While 3D printing has existed since the 1980s, advances in technology mean that the process now costs just hundreds of pounds rather than hundreds of thousands of pounds. Unfortunately, this puts it within reach of cargo thieves. Indeed, over the past few years, law enforcement and industry professionals have reported the use of technology to steal shipments of everything from food and drink through to electronic products.
By using 3D printing – also known as Additive Manufacturing – criminals are able to create counterfeit security devices within as little as ten minutes, open cargo seals, reproduce and replace seals to hide any signs of tampering and make it difficult to pinpoint the exact time or location of the theft.
Counterfeit cargo seals, security locks and security keys have all been created and used by criminals taking advantage of 3D printing technology.
“Technology that once required an understanding of computer-aided design and expensive and large equipment to fabricate items now costs in the range of hundreds of dollars and doesn’t require the same knowledge levels as before,” said Robert Dodge, senior vice-president at G4S Corporate Risk Services.
“Indeed, for a few hundred dollars, an individual can purchase a 3D scanner to produce a near-perfect replica, but criminals don’t even need to purchase their own 3D printers. They can easily send the specifications or pictures to any number of 3D printing companies or individuals around the world without any questions being asked.”
To help combat the growing threat of criminals using this technology, G4S has been reaching out to its supply chain security clients and G4S employees who provide supply chain security-related services, including security officers at gates and loading docks.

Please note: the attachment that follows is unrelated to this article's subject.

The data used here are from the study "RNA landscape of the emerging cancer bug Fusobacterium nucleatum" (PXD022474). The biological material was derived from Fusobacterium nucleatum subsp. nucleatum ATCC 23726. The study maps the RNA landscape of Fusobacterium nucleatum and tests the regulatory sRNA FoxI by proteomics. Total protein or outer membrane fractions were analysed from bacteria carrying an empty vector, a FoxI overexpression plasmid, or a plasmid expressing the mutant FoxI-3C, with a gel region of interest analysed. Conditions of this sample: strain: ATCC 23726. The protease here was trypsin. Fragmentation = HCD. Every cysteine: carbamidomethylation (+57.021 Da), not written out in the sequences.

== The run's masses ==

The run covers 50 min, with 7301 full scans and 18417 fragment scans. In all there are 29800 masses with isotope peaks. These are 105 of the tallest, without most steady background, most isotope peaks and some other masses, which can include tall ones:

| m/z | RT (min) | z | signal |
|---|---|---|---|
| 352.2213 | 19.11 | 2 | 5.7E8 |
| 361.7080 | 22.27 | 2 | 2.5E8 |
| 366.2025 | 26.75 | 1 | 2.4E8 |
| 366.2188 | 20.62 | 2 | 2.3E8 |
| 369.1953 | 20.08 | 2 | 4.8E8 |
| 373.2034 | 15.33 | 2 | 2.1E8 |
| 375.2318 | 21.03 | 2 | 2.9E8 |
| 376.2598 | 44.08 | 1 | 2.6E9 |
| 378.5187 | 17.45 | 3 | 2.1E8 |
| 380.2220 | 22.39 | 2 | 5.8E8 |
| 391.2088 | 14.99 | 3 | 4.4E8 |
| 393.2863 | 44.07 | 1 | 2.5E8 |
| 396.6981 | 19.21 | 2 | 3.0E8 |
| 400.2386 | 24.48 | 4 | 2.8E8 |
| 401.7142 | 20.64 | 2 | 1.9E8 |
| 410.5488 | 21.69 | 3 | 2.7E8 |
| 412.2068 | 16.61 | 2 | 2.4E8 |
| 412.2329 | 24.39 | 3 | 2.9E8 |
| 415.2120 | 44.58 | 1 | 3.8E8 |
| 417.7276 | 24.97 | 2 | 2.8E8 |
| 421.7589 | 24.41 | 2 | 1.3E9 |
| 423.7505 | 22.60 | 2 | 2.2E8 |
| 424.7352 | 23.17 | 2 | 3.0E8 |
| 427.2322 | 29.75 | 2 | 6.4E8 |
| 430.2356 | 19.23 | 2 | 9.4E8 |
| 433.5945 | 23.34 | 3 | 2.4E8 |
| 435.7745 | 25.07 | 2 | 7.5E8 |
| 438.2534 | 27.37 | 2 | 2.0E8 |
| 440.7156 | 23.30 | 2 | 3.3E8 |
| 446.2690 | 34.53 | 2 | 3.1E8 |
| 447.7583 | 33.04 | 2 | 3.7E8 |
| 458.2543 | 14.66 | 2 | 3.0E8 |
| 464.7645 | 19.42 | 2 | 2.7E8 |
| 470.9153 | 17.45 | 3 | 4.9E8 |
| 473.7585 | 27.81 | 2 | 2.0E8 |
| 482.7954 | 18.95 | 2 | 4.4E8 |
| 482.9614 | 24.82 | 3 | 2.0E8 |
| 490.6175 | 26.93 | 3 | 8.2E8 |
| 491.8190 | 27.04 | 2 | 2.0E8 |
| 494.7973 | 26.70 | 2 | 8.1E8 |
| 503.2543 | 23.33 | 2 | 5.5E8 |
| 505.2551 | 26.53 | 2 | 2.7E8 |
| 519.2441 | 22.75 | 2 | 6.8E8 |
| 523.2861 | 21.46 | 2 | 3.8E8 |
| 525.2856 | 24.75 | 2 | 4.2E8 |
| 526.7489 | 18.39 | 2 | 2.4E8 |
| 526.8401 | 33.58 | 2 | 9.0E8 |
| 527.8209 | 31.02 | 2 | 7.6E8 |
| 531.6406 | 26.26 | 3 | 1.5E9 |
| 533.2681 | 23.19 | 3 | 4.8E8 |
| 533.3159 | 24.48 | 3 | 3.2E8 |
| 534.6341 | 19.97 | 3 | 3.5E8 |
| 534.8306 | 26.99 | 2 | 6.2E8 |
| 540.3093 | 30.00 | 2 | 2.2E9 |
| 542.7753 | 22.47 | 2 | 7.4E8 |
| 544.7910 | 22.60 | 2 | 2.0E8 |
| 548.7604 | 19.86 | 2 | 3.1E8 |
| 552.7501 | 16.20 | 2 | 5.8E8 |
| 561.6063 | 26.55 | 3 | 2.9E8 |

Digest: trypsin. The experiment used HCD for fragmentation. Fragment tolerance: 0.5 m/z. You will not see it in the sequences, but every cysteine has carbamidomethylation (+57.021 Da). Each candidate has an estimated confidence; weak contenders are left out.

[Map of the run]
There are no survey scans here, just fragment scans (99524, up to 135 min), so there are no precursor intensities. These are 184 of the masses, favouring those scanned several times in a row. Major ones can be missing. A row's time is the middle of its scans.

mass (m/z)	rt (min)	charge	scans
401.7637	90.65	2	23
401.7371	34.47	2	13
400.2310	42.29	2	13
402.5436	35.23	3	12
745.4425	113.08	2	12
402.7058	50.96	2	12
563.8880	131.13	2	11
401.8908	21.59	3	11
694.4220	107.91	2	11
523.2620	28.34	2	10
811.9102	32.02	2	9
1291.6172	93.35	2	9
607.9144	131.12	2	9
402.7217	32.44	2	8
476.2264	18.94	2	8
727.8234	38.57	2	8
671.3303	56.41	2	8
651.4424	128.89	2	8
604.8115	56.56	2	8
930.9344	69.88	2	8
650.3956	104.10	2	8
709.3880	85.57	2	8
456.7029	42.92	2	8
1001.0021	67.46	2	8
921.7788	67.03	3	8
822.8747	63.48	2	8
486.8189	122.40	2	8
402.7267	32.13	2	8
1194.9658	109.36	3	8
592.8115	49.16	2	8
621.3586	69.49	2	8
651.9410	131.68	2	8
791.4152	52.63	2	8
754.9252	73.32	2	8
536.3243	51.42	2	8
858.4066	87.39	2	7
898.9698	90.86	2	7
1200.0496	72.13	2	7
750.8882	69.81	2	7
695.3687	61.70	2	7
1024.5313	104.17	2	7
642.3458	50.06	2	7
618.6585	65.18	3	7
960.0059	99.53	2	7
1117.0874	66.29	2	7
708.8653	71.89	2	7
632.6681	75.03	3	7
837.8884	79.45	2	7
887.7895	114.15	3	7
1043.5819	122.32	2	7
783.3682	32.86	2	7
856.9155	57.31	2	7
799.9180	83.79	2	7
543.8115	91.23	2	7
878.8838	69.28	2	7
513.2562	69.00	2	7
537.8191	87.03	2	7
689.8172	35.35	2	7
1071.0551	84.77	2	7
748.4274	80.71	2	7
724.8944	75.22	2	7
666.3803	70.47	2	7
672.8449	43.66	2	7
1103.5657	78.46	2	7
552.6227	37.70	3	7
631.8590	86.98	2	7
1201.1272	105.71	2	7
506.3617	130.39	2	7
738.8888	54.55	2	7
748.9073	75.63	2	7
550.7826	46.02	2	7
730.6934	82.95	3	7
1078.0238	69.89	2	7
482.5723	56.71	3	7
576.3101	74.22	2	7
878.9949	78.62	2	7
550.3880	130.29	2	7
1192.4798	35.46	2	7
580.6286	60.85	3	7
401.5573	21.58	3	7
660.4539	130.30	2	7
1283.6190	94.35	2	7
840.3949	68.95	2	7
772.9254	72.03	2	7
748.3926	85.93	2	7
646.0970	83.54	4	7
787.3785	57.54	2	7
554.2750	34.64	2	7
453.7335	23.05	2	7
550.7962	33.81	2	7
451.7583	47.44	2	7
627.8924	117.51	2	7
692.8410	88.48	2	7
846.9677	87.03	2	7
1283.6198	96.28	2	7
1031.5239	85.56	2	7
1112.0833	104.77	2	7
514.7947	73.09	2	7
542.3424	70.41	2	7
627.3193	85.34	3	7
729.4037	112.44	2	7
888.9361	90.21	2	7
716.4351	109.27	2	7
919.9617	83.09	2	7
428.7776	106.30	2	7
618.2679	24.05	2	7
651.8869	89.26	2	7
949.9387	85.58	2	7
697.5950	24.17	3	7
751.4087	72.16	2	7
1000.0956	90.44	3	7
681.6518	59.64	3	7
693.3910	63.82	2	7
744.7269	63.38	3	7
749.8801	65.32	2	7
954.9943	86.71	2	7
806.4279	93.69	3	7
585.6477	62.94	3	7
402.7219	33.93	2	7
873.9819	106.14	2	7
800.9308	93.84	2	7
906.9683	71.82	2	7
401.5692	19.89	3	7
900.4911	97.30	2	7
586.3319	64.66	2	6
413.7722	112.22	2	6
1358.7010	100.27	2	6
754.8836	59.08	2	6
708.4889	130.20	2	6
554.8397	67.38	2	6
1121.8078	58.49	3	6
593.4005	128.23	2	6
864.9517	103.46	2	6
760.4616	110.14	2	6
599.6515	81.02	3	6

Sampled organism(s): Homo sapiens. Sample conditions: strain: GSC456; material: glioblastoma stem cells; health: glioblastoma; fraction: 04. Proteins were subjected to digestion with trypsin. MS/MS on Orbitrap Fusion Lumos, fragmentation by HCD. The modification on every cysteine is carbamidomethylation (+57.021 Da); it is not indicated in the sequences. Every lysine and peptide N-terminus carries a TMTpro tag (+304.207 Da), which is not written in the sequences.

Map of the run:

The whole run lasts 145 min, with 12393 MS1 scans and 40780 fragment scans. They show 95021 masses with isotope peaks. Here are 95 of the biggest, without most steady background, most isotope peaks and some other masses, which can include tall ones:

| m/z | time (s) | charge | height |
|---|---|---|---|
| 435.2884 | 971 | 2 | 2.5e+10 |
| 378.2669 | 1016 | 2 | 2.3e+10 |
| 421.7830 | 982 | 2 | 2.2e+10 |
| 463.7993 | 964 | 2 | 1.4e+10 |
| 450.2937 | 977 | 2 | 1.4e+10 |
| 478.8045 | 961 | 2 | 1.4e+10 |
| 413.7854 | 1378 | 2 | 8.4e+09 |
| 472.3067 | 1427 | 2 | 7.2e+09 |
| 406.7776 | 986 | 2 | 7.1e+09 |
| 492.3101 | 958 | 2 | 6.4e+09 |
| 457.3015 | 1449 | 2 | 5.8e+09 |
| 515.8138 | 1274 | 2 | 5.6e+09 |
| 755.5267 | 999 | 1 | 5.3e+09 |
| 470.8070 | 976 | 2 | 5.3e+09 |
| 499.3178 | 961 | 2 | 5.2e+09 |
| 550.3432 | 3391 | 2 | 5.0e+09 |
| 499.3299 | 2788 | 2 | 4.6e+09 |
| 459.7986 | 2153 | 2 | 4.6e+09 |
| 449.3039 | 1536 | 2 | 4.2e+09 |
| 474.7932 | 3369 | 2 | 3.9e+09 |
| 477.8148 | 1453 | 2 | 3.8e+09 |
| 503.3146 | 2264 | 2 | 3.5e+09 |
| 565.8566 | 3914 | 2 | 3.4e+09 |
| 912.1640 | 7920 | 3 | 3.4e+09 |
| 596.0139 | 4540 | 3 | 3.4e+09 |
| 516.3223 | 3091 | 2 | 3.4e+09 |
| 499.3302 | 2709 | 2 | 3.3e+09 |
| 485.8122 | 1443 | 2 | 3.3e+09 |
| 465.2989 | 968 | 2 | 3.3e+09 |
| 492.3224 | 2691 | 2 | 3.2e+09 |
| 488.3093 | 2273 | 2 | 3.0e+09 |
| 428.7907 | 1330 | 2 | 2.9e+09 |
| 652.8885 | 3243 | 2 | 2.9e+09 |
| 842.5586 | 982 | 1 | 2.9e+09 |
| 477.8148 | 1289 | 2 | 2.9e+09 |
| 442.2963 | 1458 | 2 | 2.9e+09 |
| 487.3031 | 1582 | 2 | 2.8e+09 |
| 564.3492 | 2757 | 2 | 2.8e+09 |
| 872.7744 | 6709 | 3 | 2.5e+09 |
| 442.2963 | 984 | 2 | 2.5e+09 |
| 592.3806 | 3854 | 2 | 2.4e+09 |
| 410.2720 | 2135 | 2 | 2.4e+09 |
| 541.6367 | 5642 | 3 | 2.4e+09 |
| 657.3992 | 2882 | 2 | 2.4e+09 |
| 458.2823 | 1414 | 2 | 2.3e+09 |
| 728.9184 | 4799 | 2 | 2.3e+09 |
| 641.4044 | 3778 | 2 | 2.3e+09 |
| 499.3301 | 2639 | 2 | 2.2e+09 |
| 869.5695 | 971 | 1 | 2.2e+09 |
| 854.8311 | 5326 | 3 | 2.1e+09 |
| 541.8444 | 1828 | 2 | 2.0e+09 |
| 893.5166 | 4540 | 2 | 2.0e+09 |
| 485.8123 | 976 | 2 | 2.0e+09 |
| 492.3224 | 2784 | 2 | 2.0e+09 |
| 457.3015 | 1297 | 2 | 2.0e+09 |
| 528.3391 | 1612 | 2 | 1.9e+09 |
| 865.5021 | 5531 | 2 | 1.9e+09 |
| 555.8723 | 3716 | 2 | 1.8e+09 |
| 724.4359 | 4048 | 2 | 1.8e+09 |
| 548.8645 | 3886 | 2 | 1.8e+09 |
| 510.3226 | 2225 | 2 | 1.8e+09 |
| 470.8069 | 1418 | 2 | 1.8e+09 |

“US Customs and Border Protection has commented favourably on the fact that we’re sharing details of this emerging threat with the business community,” added Dodge.
Steps towards mitigating the risks
There are steps that clients can take to lessen the risk of being targeted. Simple things like changing the design, colour and markings on security seals make life difficult for criminals, but ultimately any measure can be replicated by a determined criminal. Even using metal is no guarantee that seals will be impossible to copy, as the more advanced 3D printers can employ metal alloys to fabricate products.
Ultimately, Dodge noted: “As almost all seals come from third parties, new seal designs would be available online within weeks, and could then be copied and distributed.”
Measures designed to keep cargo safe:
*Conduct a professional, third party security assessment of any company used for the shipment of goods
*Carry out thorough background checks on shipping company employees
*Analyse shipping methods to identify alternative routes and delivery times in order to avoid predictability
*Avoid placing company logos on company-owned cargo containers
*Place GPS devices in random shipments
*Install motion-activated, Internet-based surveillance cameras inside random containers in order to capture footage of doors being opened
*Alternate the colour of seals and periodically change seals to make it harder to produce replicas